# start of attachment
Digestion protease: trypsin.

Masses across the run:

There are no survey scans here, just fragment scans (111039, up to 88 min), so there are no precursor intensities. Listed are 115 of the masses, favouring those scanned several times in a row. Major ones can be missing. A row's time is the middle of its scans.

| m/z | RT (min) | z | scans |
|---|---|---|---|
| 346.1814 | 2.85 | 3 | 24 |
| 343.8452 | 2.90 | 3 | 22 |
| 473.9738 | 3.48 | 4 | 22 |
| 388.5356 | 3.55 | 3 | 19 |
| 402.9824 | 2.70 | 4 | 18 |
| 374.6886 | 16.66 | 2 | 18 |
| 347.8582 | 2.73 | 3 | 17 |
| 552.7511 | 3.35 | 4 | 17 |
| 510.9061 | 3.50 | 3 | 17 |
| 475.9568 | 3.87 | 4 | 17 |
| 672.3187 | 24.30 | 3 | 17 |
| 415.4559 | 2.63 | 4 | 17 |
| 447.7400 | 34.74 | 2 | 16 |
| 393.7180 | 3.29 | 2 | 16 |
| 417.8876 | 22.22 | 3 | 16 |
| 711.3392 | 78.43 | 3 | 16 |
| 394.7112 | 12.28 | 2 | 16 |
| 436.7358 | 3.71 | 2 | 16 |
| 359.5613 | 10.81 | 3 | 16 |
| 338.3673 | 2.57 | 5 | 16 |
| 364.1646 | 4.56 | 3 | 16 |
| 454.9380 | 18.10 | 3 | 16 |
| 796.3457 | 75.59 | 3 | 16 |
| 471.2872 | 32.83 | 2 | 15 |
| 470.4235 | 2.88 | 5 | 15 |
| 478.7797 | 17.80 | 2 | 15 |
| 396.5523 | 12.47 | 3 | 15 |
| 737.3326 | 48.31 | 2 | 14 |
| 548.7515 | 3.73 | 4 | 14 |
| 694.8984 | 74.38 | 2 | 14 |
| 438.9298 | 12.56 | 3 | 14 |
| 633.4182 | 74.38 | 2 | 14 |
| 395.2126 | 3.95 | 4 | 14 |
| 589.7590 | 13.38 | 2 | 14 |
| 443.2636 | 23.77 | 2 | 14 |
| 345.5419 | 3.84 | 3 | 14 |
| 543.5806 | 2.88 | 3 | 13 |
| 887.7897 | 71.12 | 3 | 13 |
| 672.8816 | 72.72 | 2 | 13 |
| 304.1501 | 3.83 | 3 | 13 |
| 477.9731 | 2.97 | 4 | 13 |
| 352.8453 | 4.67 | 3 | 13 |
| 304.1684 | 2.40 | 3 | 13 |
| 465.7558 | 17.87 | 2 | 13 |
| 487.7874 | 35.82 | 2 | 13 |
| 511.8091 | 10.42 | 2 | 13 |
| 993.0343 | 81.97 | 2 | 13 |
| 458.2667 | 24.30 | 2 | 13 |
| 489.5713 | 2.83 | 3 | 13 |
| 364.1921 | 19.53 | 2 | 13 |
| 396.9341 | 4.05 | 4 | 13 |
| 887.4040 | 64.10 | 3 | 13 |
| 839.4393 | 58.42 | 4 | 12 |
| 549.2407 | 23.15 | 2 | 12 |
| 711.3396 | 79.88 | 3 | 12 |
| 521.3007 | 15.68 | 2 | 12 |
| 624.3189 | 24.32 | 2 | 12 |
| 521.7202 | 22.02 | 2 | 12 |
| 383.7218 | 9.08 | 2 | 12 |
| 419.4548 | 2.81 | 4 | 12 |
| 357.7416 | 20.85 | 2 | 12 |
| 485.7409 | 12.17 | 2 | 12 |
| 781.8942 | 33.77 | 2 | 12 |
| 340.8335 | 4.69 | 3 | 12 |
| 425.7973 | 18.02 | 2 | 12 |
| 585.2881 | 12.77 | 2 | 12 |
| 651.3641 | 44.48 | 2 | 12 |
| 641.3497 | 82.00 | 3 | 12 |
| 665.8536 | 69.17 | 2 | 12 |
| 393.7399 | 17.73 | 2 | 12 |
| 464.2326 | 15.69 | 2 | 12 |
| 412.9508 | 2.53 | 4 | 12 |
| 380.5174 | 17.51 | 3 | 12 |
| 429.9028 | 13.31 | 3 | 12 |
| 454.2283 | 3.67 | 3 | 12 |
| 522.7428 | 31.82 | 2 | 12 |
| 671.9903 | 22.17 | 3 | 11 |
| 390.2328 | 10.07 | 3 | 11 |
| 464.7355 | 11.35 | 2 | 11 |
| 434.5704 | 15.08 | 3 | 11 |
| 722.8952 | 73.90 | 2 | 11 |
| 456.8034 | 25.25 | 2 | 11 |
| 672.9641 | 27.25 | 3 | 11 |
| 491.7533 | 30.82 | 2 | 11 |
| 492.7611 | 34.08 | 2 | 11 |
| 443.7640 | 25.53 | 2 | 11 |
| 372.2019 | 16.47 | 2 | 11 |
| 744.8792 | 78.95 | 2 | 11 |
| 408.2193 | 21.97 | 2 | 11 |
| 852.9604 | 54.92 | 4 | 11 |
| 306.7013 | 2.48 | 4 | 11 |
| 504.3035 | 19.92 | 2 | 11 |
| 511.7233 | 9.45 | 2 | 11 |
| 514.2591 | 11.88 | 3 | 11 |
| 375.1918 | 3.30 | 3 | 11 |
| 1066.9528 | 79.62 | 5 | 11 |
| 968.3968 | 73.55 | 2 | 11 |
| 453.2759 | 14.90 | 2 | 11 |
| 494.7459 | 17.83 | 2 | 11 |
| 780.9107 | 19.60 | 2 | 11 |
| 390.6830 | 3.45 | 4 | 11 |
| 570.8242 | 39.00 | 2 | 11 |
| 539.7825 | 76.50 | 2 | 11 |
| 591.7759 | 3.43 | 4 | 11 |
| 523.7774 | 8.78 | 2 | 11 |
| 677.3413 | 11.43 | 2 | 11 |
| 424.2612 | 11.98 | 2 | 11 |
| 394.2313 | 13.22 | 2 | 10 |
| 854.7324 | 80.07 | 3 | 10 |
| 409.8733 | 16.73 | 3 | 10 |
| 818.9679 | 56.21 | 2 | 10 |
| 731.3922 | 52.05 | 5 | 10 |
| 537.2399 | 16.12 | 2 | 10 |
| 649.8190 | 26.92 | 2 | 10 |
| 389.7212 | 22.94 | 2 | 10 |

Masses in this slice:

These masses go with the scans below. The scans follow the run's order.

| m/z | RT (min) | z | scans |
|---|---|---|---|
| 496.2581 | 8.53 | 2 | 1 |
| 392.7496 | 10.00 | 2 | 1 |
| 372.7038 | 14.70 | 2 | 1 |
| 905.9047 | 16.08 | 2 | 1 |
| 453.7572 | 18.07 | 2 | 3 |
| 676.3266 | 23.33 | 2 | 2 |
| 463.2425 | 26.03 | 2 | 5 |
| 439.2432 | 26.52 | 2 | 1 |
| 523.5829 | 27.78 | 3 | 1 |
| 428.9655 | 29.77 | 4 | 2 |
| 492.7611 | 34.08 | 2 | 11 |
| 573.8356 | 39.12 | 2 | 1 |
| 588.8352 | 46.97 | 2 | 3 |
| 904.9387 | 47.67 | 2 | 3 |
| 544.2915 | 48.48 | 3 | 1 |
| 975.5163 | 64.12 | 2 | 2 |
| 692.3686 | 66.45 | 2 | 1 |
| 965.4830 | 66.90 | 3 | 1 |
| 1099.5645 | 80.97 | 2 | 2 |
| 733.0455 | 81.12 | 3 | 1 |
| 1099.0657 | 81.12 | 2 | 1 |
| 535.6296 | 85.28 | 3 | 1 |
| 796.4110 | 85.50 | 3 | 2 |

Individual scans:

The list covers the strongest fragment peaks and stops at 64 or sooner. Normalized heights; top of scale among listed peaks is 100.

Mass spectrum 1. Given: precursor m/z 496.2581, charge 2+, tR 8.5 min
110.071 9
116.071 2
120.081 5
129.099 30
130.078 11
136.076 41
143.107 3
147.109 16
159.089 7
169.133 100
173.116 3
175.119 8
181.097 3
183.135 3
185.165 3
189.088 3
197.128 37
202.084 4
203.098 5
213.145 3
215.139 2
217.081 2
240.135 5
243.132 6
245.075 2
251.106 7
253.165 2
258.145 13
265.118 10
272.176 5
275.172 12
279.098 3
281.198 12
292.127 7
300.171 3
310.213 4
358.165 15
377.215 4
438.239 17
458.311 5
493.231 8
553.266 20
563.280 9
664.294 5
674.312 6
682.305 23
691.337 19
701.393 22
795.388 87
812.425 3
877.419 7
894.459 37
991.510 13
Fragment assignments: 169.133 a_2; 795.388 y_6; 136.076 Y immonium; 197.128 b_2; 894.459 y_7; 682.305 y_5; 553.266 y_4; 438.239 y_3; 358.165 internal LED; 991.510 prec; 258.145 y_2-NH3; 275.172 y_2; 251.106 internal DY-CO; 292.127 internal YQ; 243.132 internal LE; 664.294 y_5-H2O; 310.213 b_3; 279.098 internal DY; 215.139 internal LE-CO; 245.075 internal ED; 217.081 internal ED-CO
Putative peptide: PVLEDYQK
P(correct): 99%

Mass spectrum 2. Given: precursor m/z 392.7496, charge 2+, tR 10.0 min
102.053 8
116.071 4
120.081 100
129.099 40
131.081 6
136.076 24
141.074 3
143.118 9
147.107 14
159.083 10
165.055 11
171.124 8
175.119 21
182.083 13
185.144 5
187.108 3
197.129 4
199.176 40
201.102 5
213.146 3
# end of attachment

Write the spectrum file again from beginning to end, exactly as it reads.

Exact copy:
Digestion protease: trypsin.

Masses across the run:

There are no survey scans here, just fragment scans (111039, up to 88 min), so there are no precursor intensities. Listed are 115 of the masses, favouring those scanned several times in a row. Major ones can be missing. A row's time is the middle of its scans.

| m/z | RT (min) | z | scans |
|---|---|---|---|
| 346.1814 | 2.85 | 3 | 24 |
| 343.8452 | 2.90 | 3 | 22 |
| 473.9738 | 3.48 | 4 | 22 |
| 388.5356 | 3.55 | 3 | 19 |
| 402.9824 | 2.70 | 4 | 18 |
| 374.6886 | 16.66 | 2 | 18 |
| 347.8582 | 2.73 | 3 | 17 |
| 552.7511 | 3.35 | 4 | 17 |
| 510.9061 | 3.50 | 3 | 17 |
| 475.9568 | 3.87 | 4 | 17 |
| 672.3187 | 24.30 | 3 | 17 |
| 415.4559 | 2.63 | 4 | 17 |
| 447.7400 | 34.74 | 2 | 16 |
| 393.7180 | 3.29 | 2 | 16 |
| 417.8876 | 22.22 | 3 | 16 |
| 711.3392 | 78.43 | 3 | 16 |
| 394.7112 | 12.28 | 2 | 16 |
| 436.7358 | 3.71 | 2 | 16 |
| 359.5613 | 10.81 | 3 | 16 |
| 338.3673 | 2.57 | 5 | 16 |
| 364.1646 | 4.56 | 3 | 16 |
| 454.9380 | 18.10 | 3 | 16 |
| 796.3457 | 75.59 | 3 | 16 |
| 471.2872 | 32.83 | 2 | 15 |
| 470.4235 | 2.88 | 5 | 15 |
| 478.7797 | 17.80 | 2 | 15 |
| 396.5523 | 12.47 | 3 | 15 |
| 737.3326 | 48.31 | 2 | 14 |
| 548.7515 | 3.73 | 4 | 14 |
| 694.8984 | 74.38 | 2 | 14 |
| 438.9298 | 12.56 | 3 | 14 |
| 633.4182 | 74.38 | 2 | 14 |
| 395.2126 | 3.95 | 4 | 14 |
| 589.7590 | 13.38 | 2 | 14 |
| 443.2636 | 23.77 | 2 | 14 |
| 345.5419 | 3.84 | 3 | 14 |
| 543.5806 | 2.88 | 3 | 13 |
| 887.7897 | 71.12 | 3 | 13 |
| 672.8816 | 72.72 | 2 | 13 |
| 304.1501 | 3.83 | 3 | 13 |
| 477.9731 | 2.97 | 4 | 13 |
| 352.8453 | 4.67 | 3 | 13 |
| 304.1684 | 2.40 | 3 | 13 |
| 465.7558 | 17.87 | 2 | 13 |
| 487.7874 | 35.82 | 2 | 13 |
| 511.8091 | 10.42 | 2 | 13 |
| 993.0343 | 81.97 | 2 | 13 |
| 458.2667 | 24.30 | 2 | 13 |
| 489.5713 | 2.83 | 3 | 13 |
| 364.1921 | 19.53 | 2 | 13 |
| 396.9341 | 4.05 | 4 | 13 |
| 887.4040 | 64.10 | 3 | 13 |
| 839.4393 | 58.42 | 4 | 12 |
| 549.2407 | 23.15 | 2 | 12 |
| 711.3396 | 79.88 | 3 | 12 |
| 521.3007 | 15.68 | 2 | 12 |
| 624.3189 | 24.32 | 2 | 12 |
| 521.7202 | 22.02 | 2 | 12 |
| 383.7218 | 9.08 | 2 | 12 |
| 419.4548 | 2.81 | 4 | 12 |
| 357.7416 | 20.85 | 2 | 12 |
| 485.7409 | 12.17 | 2 | 12 |
| 781.8942 | 33.77 | 2 | 12 |
| 340.8335 | 4.69 | 3 | 12 |
| 425.7973 | 18.02 | 2 | 12 |
| 585.2881 | 12.77 | 2 | 12 |
| 651.3641 | 44.48 | 2 | 12 |
| 641.3497 | 82.00 | 3 | 12 |
| 665.8536 | 69.17 | 2 | 12 |
| 393.7399 | 17.73 | 2 | 12 |
| 464.2326 | 15.69 | 2 | 12 |
| 412.9508 | 2.53 | 4 | 12 |
| 380.5174 | 17.51 | 3 | 12 |
| 429.9028 | 13.31 | 3 | 12 |
| 454.2283 | 3.67 | 3 | 12 |
| 522.7428 | 31.82 | 2 | 12 |
| 671.9903 | 22.17 | 3 | 11 |
| 390.2328 | 10.07 | 3 | 11 |
| 464.7355 | 11.35 | 2 | 11 |
| 434.5704 | 15.08 | 3 | 11 |
| 722.8952 | 73.90 | 2 | 11 |
| 456.8034 | 25.25 | 2 | 11 |
| 672.9641 | 27.25 | 3 | 11 |
| 491.7533 | 30.82 | 2 | 11 |
| 492.7611 | 34.08 | 2 | 11 |
| 443.7640 | 25.53 | 2 | 11 |
| 372.2019 | 16.47 | 2 | 11 |
| 744.8792 | 78.95 | 2 | 11 |
| 408.2193 | 21.97 | 2 | 11 |
| 852.9604 | 54.92 | 4 | 11 |
| 306.7013 | 2.48 | 4 | 11 |
| 504.3035 | 19.92 | 2 | 11 |
| 511.7233 | 9.45 | 2 | 11 |
| 514.2591 | 11.88 | 3 | 11 |
| 375.1918 | 3.30 | 3 | 11 |
| 1066.9528 | 79.62 | 5 | 11 |
| 968.3968 | 73.55 | 2 | 11 |
| 453.2759 | 14.90 | 2 | 11 |
| 494.7459 | 17.83 | 2 | 11 |
| 780.9107 | 19.60 | 2 | 11 |
| 390.6830 | 3.45 | 4 | 11 |
| 570.8242 | 39.00 | 2 | 11 |
| 539.7825 | 76.50 | 2 | 11 |
| 591.7759 | 3.43 | 4 | 11 |
| 523.7774 | 8.78 | 2 | 11 |
| 677.3413 | 11.43 | 2 | 11 |
| 424.2612 | 11.98 | 2 | 11 |
| 394.2313 | 13.22 | 2 | 10 |
| 854.7324 | 80.07 | 3 | 10 |
| 409.8733 | 16.73 | 3 | 10 |
| 818.9679 | 56.21 | 2 | 10 |
| 731.3922 | 52.05 | 5 | 10 |
| 537.2399 | 16.12 | 2 | 10 |
| 649.8190 | 26.92 | 2 | 10 |
| 389.7212 | 22.94 | 2 | 10 |

Masses in this slice:

These masses go with the scans below. The scans follow the run's order.

| m/z | RT (min) | z | scans |
|---|---|---|---|
| 496.2581 | 8.53 | 2 | 1 |
| 392.7496 | 10.00 | 2 | 1 |
| 372.7038 | 14.70 | 2 | 1 |
| 905.9047 | 16.08 | 2 | 1 |
| 453.7572 | 18.07 | 2 | 3 |
| 676.3266 | 23.33 | 2 | 2 |
| 463.2425 | 26.03 | 2 | 5 |
| 439.2432 | 26.52 | 2 | 1 |
| 523.5829 | 27.78 | 3 | 1 |
| 428.9655 | 29.77 | 4 | 2 |
| 492.7611 | 34.08 | 2 | 11 |
| 573.8356 | 39.12 | 2 | 1 |
| 588.8352 | 46.97 | 2 | 3 |
| 904.9387 | 47.67 | 2 | 3 |
| 544.2915 | 48.48 | 3 | 1 |
| 975.5163 | 64.12 | 2 | 2 |
| 692.3686 | 66.45 | 2 | 1 |
| 965.4830 | 66.90 | 3 | 1 |
| 1099.5645 | 80.97 | 2 | 2 |
| 733.0455 | 81.12 | 3 | 1 |
| 1099.0657 | 81.12 | 2 | 1 |
| 535.6296 | 85.28 | 3 | 1 |
| 796.4110 | 85.50 | 3 | 2 |

Individual scans:

The list covers the strongest fragment peaks and stops at 64 or sooner. Normalized heights; top of scale among listed peaks is 100.

Mass spectrum 1. Given: precursor m/z 496.2581, charge 2+, tR 8.5 min
110.071 9
116.071 2
120.081 5
129.099 30
130.078 11
136.076 41
143.107 3
147.109 16
159.089 7
169.133 100
173.116 3
175.119 8
181.097 3
183.135 3
185.165 3
189.088 3
197.128 37
202.084 4
203.098 5
213.145 3
215.139 2
217.081 2
240.135 5
243.132 6
245.075 2
251.106 7
253.165 2
258.145 13
265.118 10
272.176 5
275.172 12
279.098 3
281.198 12
292.127 7
300.171 3
310.213 4
358.165 15
377.215 4
438.239 17
458.311 5
493.231 8
553.266 20
563.280 9
664.294 5
674.312 6
682.305 23
691.337 19
701.393 22
795.388 87
812.425 3
877.419 7
894.459 37
991.510 13
Fragment assignments: 169.133 a_2; 795.388 y_6; 136.076 Y immonium; 197.128 b_2; 894.459 y_7; 682.305 y_5; 553.266 y_4; 438.239 y_3; 358.165 internal LED; 991.510 prec; 258.145 y_2-NH3; 275.172 y_2; 251.106 internal DY-CO; 292.127 internal YQ; 243.132 internal LE; 664.294 y_5-H2O; 310.213 b_3; 279.098 internal DY; 215.139 internal LE-CO; 245.075 internal ED; 217.081 internal ED-CO
Putative peptide: PVLEDYQK
P(correct): 99%

Mass spectrum 2. Given: precursor m/z 392.7496, charge 2+, tR 10.0 min
102.053 8
116.071 4
120.081 100
129.099 40
131.081 6
136.076 24
141.074 3
143.118 9
147.107 14
159.083 10
165.055 11
171.124 8
175.119 21
182.083 13
185.144 5
187.108 3
197.129 4
199.176 40
201.102 5
213.146 3